About that Carlos Hyde fumble...
Not great. Carlos could be in for a big year in Chip's offense (the Eagles led the NFL in rushing in Kelly's first Philly season, remember), but he's got to take care of the football. He's got two fumbles on 221 career touches, so it doesn't seem to be a real issue, but it's worth monitoring since he did put the ball on the ground in the preseason.
4. Vance gets the end zone dance
Let's go back to Gabbert's touchdown, which again was pretty much all about Vance McDonald.
Texans rookie Bernardrick McKinney fell down in coverage after getting a forearm shiver from McDonald on his break, then Vance put Quintin Demps on skates with a nice cut back to the inside before waltzing his way into the end zone. McDonald had a career-high 30 catches for 326 yards and three scores in 2015, and could be in line for bigger things in the year to come, given the relative weakness of San Francisco's wide receivers.
5. The Braxton Miller Show
Will Fuller may have been the Texans' first-round pick, but the rookie wideout who was most involved for Houston on Sunday evening was Braxton Miller. Osweiler had trouble connecting with the former Ohio State quarterback, but Tom Savage found him a few times in the third quarter. Miller ended the game with four grabs for 34 yards, including this beauty that extended a field-goal drive:
That's what we call a playmaker.
6. A tale of two halves for Texans D
Houston's starting defense was dreadful, allowing the 49ers to walk up and down the field for the aforementioned 50 plays and 302 total yards in the first half. They missed tackles all over the place, which led to a bunch of big plays.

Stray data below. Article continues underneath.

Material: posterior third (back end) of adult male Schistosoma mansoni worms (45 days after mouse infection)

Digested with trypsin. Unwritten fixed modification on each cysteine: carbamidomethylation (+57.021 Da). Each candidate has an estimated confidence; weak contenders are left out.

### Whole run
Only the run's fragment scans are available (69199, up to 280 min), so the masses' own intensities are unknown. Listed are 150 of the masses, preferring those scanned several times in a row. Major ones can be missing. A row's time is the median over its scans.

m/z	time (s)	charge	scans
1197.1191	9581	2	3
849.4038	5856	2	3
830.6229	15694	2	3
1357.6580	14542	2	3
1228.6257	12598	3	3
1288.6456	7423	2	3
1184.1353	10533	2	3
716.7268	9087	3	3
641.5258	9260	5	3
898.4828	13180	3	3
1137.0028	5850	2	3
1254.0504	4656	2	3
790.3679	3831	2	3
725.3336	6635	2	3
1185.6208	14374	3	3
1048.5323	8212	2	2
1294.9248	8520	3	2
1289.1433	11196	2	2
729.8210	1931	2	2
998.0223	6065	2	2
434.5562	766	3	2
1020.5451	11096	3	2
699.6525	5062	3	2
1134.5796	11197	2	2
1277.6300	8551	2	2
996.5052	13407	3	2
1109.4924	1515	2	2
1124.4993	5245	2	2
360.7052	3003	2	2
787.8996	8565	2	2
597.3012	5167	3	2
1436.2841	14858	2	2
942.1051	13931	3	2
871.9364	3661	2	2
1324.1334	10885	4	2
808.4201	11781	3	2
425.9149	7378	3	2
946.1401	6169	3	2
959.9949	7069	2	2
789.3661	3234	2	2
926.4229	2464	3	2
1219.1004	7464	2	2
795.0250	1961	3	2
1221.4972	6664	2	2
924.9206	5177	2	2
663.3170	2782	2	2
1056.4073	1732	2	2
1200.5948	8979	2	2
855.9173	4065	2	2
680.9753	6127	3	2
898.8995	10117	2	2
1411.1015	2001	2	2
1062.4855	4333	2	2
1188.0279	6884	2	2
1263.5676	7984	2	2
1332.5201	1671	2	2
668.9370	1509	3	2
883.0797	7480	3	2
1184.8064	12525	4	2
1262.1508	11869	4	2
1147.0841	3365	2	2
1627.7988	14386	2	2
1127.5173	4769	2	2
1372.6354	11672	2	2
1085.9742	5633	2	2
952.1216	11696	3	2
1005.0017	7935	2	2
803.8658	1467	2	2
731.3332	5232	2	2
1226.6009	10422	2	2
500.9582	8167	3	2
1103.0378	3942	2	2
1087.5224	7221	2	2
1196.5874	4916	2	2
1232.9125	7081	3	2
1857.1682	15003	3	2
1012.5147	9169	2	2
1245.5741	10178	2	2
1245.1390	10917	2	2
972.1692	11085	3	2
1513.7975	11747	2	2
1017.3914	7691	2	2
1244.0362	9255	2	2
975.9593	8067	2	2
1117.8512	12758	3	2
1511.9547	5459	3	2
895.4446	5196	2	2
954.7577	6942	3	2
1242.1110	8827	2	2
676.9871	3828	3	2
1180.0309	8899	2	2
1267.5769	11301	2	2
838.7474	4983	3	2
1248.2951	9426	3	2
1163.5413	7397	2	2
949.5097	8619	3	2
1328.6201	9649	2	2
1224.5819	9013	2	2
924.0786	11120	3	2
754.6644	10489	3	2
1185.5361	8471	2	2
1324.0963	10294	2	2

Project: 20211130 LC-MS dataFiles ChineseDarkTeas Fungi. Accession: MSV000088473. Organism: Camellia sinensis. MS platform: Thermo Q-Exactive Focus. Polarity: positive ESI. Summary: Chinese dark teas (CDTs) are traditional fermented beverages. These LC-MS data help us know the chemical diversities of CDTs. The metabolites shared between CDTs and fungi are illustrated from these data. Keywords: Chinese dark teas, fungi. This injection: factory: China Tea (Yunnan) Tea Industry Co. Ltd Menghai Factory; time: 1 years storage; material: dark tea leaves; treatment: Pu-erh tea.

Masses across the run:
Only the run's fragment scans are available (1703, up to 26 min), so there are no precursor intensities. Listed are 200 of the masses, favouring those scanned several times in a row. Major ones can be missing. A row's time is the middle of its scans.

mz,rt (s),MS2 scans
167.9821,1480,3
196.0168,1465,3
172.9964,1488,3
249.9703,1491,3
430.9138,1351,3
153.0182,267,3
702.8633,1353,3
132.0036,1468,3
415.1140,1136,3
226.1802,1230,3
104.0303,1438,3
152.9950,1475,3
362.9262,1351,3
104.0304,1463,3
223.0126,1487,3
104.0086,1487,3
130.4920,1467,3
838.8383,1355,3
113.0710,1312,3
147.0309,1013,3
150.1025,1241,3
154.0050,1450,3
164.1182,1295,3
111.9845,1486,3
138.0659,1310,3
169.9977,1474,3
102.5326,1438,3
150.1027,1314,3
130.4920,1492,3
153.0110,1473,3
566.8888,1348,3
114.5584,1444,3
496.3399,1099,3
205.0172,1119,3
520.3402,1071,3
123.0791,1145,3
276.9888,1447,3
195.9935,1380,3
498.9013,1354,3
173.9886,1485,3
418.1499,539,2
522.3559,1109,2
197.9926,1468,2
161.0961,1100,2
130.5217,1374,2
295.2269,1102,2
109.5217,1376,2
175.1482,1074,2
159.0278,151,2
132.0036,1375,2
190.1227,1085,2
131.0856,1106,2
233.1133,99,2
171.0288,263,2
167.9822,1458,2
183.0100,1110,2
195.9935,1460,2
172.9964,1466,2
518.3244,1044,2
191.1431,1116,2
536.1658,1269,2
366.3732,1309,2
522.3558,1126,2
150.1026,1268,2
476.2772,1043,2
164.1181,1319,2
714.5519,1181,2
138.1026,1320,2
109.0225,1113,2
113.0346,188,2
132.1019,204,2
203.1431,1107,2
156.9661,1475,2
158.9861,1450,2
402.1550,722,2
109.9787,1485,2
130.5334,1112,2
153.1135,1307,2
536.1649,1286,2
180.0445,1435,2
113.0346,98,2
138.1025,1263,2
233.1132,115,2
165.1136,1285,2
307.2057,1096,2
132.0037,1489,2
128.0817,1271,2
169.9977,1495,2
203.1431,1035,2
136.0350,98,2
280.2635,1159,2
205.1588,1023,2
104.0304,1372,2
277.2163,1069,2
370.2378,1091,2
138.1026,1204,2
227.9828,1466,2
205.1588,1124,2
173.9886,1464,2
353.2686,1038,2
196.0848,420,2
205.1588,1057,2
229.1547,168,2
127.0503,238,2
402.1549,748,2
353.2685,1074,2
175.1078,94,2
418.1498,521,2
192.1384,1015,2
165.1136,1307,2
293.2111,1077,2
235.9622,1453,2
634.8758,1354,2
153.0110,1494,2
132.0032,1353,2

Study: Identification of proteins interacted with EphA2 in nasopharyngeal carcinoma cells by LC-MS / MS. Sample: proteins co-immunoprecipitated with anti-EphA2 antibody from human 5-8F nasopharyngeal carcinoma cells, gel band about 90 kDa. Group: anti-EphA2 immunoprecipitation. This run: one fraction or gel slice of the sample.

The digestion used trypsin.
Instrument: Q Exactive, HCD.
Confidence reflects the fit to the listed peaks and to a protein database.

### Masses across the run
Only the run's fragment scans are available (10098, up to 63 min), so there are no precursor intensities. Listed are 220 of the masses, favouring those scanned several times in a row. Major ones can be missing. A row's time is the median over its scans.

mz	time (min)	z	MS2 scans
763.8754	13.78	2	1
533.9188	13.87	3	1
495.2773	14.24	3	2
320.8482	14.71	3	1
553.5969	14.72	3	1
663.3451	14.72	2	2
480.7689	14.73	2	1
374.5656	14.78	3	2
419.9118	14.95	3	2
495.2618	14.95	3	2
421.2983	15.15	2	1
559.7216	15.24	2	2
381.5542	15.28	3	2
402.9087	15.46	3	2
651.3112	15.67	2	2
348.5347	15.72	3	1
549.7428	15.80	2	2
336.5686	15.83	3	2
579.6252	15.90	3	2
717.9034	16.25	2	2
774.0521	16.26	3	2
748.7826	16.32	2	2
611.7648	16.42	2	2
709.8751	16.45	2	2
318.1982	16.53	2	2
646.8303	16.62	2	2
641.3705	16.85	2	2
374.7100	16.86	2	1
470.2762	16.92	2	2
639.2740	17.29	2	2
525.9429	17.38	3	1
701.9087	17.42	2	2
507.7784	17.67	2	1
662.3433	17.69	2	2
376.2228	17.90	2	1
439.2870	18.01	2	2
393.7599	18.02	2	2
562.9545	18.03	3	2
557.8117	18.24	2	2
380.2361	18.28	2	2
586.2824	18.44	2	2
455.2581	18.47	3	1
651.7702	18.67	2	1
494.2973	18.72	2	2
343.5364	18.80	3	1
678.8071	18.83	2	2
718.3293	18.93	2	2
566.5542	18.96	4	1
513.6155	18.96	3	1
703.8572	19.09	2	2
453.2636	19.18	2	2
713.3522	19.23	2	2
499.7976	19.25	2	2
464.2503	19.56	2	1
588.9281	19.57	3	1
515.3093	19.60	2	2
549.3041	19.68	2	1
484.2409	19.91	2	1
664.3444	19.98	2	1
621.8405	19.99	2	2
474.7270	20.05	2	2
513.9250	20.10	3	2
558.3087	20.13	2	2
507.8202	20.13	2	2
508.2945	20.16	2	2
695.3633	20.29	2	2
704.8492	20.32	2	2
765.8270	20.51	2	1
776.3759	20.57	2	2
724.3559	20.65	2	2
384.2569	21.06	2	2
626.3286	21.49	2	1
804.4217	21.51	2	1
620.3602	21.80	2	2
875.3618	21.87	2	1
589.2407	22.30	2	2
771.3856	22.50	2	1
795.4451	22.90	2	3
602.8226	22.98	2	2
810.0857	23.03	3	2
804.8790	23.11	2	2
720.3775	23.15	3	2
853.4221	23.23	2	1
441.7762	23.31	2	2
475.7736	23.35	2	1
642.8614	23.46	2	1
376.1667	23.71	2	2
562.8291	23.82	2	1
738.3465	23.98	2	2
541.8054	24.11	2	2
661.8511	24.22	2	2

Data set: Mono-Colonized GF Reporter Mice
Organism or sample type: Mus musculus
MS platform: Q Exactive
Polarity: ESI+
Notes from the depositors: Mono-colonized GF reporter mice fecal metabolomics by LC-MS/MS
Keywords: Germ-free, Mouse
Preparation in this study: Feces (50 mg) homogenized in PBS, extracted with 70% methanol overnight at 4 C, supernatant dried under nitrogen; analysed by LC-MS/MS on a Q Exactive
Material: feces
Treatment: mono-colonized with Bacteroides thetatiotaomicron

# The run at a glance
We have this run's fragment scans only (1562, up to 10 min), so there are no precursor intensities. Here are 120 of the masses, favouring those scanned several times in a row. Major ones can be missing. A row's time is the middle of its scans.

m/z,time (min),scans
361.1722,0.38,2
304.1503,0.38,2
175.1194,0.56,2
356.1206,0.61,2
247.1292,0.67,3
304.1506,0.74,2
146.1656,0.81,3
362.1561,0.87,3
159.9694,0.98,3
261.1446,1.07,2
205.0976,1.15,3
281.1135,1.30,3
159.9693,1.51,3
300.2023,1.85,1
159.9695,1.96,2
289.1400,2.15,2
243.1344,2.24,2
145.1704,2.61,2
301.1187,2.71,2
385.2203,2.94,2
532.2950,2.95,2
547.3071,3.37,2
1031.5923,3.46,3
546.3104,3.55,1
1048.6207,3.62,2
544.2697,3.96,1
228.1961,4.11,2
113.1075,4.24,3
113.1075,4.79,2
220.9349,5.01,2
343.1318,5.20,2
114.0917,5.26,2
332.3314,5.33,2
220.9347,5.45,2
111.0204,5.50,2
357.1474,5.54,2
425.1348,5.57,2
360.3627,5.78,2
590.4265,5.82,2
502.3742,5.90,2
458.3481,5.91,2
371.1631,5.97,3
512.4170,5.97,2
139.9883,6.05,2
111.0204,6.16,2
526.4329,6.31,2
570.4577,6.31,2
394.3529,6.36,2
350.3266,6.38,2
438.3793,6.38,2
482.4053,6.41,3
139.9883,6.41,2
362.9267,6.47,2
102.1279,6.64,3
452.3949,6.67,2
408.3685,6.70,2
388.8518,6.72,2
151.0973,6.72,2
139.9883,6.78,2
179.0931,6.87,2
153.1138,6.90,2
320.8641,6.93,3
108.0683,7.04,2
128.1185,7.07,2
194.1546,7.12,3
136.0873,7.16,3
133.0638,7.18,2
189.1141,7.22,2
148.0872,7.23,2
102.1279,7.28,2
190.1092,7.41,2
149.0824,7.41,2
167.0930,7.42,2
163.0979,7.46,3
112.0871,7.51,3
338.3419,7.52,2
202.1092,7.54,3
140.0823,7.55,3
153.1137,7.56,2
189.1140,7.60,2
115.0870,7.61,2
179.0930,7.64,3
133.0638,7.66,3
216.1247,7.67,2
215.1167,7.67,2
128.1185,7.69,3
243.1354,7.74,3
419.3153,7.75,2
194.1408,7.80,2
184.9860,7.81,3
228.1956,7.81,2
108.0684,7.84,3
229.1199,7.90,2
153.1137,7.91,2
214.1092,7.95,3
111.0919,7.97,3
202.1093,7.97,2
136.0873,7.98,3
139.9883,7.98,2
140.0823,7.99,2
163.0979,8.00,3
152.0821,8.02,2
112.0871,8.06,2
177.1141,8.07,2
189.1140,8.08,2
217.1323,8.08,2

Once the second and third-stringers came in, though, Houston really picked things up. San Francisco finished the second half having run 28 plays for only 107 total yards, and guys like Eric Lee, Gerald Rivers, and Corey Moore made a few plays in the backfield. The NFL Network broadcast made note of the fact that the Texans blitzed quite a bit more than you might expect with the backups on the field, but it was nice to see guys flying around and actually making hits.
7. Anthony Davis is back
After a year away from football, 49ers offensive lineman Anthony Davis made his return to the field in this one. He played mostly with the second unit offense and looked fine. He had a nice block on a run up the middle where he drove his man backward and made his way up to the second level looking for someone else to hit, only he didn't find anyone there.
8. Super Savage
Tom Savage took over for Osweiler in the second quarter and played the rest of the game. He finished the evening 14-of-24 for 168 yards and two touchdowns, leading the Texans to 17 second-half points as they made their comeback. He found Braxton Miller in the intermediate range with a really nice pass, hit Stephen Anderson for a quick seven-yard strike in the third quarter, then flipped the ball outside to Akeem Hunt for another touchdown early in the fourth. He had the advantage of playing against a very thin third-unit defense for the 49ers, but showing that he can beat those guys is far better than if he'd shown the opposite.